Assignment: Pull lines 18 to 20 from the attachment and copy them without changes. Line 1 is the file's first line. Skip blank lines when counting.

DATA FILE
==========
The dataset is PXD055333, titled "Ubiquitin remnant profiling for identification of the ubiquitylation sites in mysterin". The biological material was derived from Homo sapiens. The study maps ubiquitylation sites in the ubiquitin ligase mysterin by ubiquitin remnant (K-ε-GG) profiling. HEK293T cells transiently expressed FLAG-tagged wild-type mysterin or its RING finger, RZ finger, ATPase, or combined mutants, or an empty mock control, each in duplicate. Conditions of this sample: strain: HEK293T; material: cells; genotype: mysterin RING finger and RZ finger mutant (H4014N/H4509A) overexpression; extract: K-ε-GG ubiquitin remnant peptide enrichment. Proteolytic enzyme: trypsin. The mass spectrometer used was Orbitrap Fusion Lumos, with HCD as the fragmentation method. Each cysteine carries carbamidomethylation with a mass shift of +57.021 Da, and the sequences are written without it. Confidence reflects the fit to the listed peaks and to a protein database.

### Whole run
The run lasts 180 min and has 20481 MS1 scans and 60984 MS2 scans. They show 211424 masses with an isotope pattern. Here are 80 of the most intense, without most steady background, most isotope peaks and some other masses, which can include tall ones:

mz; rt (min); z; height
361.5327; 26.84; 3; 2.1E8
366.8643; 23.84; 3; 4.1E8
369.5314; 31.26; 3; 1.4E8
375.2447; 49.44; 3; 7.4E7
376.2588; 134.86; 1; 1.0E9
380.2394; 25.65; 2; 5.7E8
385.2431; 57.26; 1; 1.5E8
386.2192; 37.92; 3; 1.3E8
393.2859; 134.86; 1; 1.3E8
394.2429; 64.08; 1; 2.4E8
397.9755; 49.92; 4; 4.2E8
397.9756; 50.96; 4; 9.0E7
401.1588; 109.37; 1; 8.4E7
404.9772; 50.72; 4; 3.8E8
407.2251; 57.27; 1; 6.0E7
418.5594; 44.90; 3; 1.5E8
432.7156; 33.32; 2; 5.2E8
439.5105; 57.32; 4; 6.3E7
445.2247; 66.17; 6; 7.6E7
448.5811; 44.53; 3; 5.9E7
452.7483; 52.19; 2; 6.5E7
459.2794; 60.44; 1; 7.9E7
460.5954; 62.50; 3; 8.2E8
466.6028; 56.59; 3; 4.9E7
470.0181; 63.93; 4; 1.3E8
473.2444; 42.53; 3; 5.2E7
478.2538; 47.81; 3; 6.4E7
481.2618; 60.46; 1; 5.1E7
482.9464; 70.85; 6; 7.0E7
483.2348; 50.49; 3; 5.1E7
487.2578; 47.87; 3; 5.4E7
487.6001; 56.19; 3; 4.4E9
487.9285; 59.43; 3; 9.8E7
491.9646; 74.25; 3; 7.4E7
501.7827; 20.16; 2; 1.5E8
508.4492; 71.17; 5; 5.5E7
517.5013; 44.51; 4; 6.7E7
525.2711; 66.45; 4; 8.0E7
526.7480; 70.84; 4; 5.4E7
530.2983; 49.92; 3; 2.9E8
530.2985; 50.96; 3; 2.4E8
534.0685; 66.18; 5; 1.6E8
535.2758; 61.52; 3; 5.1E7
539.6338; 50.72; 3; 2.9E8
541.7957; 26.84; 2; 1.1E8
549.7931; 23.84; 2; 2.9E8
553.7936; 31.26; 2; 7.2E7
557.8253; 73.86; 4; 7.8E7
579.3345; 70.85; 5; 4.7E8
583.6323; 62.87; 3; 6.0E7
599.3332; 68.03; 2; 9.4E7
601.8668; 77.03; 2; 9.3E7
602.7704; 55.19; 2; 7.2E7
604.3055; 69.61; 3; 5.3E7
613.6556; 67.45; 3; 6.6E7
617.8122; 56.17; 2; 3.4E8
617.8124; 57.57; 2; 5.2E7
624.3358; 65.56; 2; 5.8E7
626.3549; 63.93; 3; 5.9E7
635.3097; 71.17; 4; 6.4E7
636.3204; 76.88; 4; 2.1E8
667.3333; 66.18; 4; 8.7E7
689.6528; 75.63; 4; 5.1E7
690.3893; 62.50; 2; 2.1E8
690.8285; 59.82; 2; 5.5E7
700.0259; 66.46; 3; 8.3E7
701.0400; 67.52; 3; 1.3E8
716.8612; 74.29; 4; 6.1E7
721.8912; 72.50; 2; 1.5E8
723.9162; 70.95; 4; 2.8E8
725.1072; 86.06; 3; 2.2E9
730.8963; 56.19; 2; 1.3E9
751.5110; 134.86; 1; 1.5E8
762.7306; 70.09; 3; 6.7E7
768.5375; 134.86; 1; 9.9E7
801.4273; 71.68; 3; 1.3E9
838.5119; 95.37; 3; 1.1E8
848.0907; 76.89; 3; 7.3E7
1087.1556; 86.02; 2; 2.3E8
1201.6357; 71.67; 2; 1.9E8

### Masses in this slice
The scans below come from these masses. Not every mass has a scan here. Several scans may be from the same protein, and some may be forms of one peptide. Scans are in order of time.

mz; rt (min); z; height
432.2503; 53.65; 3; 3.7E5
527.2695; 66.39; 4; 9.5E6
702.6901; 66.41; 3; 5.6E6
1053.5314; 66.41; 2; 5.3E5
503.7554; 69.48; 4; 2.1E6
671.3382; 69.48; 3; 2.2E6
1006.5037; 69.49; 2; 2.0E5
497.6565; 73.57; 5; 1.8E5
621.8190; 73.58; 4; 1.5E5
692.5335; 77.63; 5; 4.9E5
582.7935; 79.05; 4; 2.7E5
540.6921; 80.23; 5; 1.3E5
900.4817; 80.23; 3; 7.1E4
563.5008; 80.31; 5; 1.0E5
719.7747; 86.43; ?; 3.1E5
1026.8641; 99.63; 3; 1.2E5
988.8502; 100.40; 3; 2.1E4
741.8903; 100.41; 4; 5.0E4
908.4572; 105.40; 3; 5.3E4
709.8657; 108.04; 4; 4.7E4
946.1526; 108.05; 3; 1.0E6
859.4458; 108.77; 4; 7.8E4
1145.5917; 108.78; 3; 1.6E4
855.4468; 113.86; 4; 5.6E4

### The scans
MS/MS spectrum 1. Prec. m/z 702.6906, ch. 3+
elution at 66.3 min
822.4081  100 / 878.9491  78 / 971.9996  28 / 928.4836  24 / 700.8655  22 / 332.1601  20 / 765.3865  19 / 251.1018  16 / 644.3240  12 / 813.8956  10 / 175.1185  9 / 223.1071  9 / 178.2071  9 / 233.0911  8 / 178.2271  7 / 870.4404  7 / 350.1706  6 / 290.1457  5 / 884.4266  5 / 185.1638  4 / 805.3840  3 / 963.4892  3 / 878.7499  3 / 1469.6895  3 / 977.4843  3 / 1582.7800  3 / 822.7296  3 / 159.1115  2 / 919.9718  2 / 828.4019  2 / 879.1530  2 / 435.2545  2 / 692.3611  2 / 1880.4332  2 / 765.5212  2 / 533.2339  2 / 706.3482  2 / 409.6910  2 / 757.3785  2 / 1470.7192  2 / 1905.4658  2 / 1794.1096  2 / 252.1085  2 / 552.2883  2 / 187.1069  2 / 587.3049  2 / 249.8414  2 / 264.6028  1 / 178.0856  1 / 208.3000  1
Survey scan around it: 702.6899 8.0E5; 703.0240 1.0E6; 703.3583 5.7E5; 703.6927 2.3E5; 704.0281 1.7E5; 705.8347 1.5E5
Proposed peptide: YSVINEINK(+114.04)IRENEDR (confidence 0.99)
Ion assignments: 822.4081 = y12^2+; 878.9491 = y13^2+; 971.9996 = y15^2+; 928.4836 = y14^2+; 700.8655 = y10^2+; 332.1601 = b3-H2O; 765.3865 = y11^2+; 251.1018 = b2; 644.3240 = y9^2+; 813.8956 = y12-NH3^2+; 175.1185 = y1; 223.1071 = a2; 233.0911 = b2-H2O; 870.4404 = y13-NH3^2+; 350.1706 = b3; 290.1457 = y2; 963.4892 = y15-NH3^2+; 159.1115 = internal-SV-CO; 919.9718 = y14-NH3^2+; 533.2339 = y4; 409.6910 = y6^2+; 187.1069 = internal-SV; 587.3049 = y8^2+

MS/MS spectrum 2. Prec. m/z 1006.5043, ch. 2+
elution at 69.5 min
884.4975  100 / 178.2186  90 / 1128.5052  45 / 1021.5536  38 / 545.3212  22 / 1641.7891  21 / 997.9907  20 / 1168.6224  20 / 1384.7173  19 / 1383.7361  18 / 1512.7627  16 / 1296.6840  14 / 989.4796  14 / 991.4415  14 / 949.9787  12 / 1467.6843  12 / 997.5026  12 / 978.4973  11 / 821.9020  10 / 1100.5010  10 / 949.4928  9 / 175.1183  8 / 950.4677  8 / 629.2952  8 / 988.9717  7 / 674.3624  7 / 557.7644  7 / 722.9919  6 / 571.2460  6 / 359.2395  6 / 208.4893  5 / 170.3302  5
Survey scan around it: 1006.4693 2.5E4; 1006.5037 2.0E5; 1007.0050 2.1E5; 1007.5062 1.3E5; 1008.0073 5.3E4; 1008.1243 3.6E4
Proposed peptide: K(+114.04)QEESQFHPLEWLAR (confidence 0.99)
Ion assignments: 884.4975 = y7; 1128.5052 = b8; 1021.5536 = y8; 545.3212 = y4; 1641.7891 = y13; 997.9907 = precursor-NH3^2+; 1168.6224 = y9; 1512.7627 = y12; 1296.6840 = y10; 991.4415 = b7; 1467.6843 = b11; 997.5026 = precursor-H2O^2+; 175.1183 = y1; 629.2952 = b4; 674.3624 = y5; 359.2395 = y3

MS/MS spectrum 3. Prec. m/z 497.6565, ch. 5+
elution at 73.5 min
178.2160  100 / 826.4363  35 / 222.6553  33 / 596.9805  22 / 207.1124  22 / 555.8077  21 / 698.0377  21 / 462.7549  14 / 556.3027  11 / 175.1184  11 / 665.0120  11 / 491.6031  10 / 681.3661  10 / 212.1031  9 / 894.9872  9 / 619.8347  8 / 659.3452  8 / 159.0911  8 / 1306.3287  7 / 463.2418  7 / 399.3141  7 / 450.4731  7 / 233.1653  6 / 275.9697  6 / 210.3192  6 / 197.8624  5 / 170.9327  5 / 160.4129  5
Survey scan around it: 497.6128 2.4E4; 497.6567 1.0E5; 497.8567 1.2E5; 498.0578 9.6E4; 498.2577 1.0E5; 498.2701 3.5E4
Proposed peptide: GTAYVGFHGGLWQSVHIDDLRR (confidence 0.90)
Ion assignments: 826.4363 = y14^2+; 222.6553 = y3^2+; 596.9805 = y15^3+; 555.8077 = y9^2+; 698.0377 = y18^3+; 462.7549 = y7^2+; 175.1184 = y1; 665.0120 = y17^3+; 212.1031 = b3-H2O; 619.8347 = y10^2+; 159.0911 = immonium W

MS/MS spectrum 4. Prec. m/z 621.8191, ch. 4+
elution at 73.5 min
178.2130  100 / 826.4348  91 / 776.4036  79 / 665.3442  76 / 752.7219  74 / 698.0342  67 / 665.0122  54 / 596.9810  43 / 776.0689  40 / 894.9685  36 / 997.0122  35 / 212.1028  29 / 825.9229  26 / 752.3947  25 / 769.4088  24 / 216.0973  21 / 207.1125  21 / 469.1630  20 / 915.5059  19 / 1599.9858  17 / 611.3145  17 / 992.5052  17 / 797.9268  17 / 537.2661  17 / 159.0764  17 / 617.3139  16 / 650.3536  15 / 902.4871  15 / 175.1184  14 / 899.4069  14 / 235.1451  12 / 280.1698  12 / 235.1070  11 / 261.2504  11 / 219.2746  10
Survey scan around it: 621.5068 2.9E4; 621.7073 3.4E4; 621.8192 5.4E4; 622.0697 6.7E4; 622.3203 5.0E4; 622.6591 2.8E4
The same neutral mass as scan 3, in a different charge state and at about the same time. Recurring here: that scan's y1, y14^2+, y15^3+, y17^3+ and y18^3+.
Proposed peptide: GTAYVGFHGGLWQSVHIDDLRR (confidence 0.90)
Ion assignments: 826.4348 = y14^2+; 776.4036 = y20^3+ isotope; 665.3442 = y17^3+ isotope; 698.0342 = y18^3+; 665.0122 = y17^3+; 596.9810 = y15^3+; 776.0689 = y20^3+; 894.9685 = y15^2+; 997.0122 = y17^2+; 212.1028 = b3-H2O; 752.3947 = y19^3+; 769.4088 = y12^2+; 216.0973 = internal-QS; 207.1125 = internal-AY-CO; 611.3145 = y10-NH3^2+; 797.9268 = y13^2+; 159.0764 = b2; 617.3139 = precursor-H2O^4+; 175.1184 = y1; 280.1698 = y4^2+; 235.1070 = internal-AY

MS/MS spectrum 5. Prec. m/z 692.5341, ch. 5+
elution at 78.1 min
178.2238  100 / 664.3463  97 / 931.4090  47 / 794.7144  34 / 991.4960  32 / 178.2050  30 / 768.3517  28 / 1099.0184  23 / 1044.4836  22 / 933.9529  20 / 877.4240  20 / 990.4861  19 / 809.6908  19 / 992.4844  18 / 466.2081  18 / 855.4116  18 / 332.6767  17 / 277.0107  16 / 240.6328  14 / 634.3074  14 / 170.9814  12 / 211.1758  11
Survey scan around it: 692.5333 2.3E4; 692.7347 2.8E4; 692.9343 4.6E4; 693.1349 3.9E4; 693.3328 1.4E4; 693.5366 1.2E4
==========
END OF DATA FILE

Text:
404.9772; 50.72; 4; 3.8E8
407.2251; 57.27; 1; 6.0E7
418.5594; 44.90; 3; 1.5E8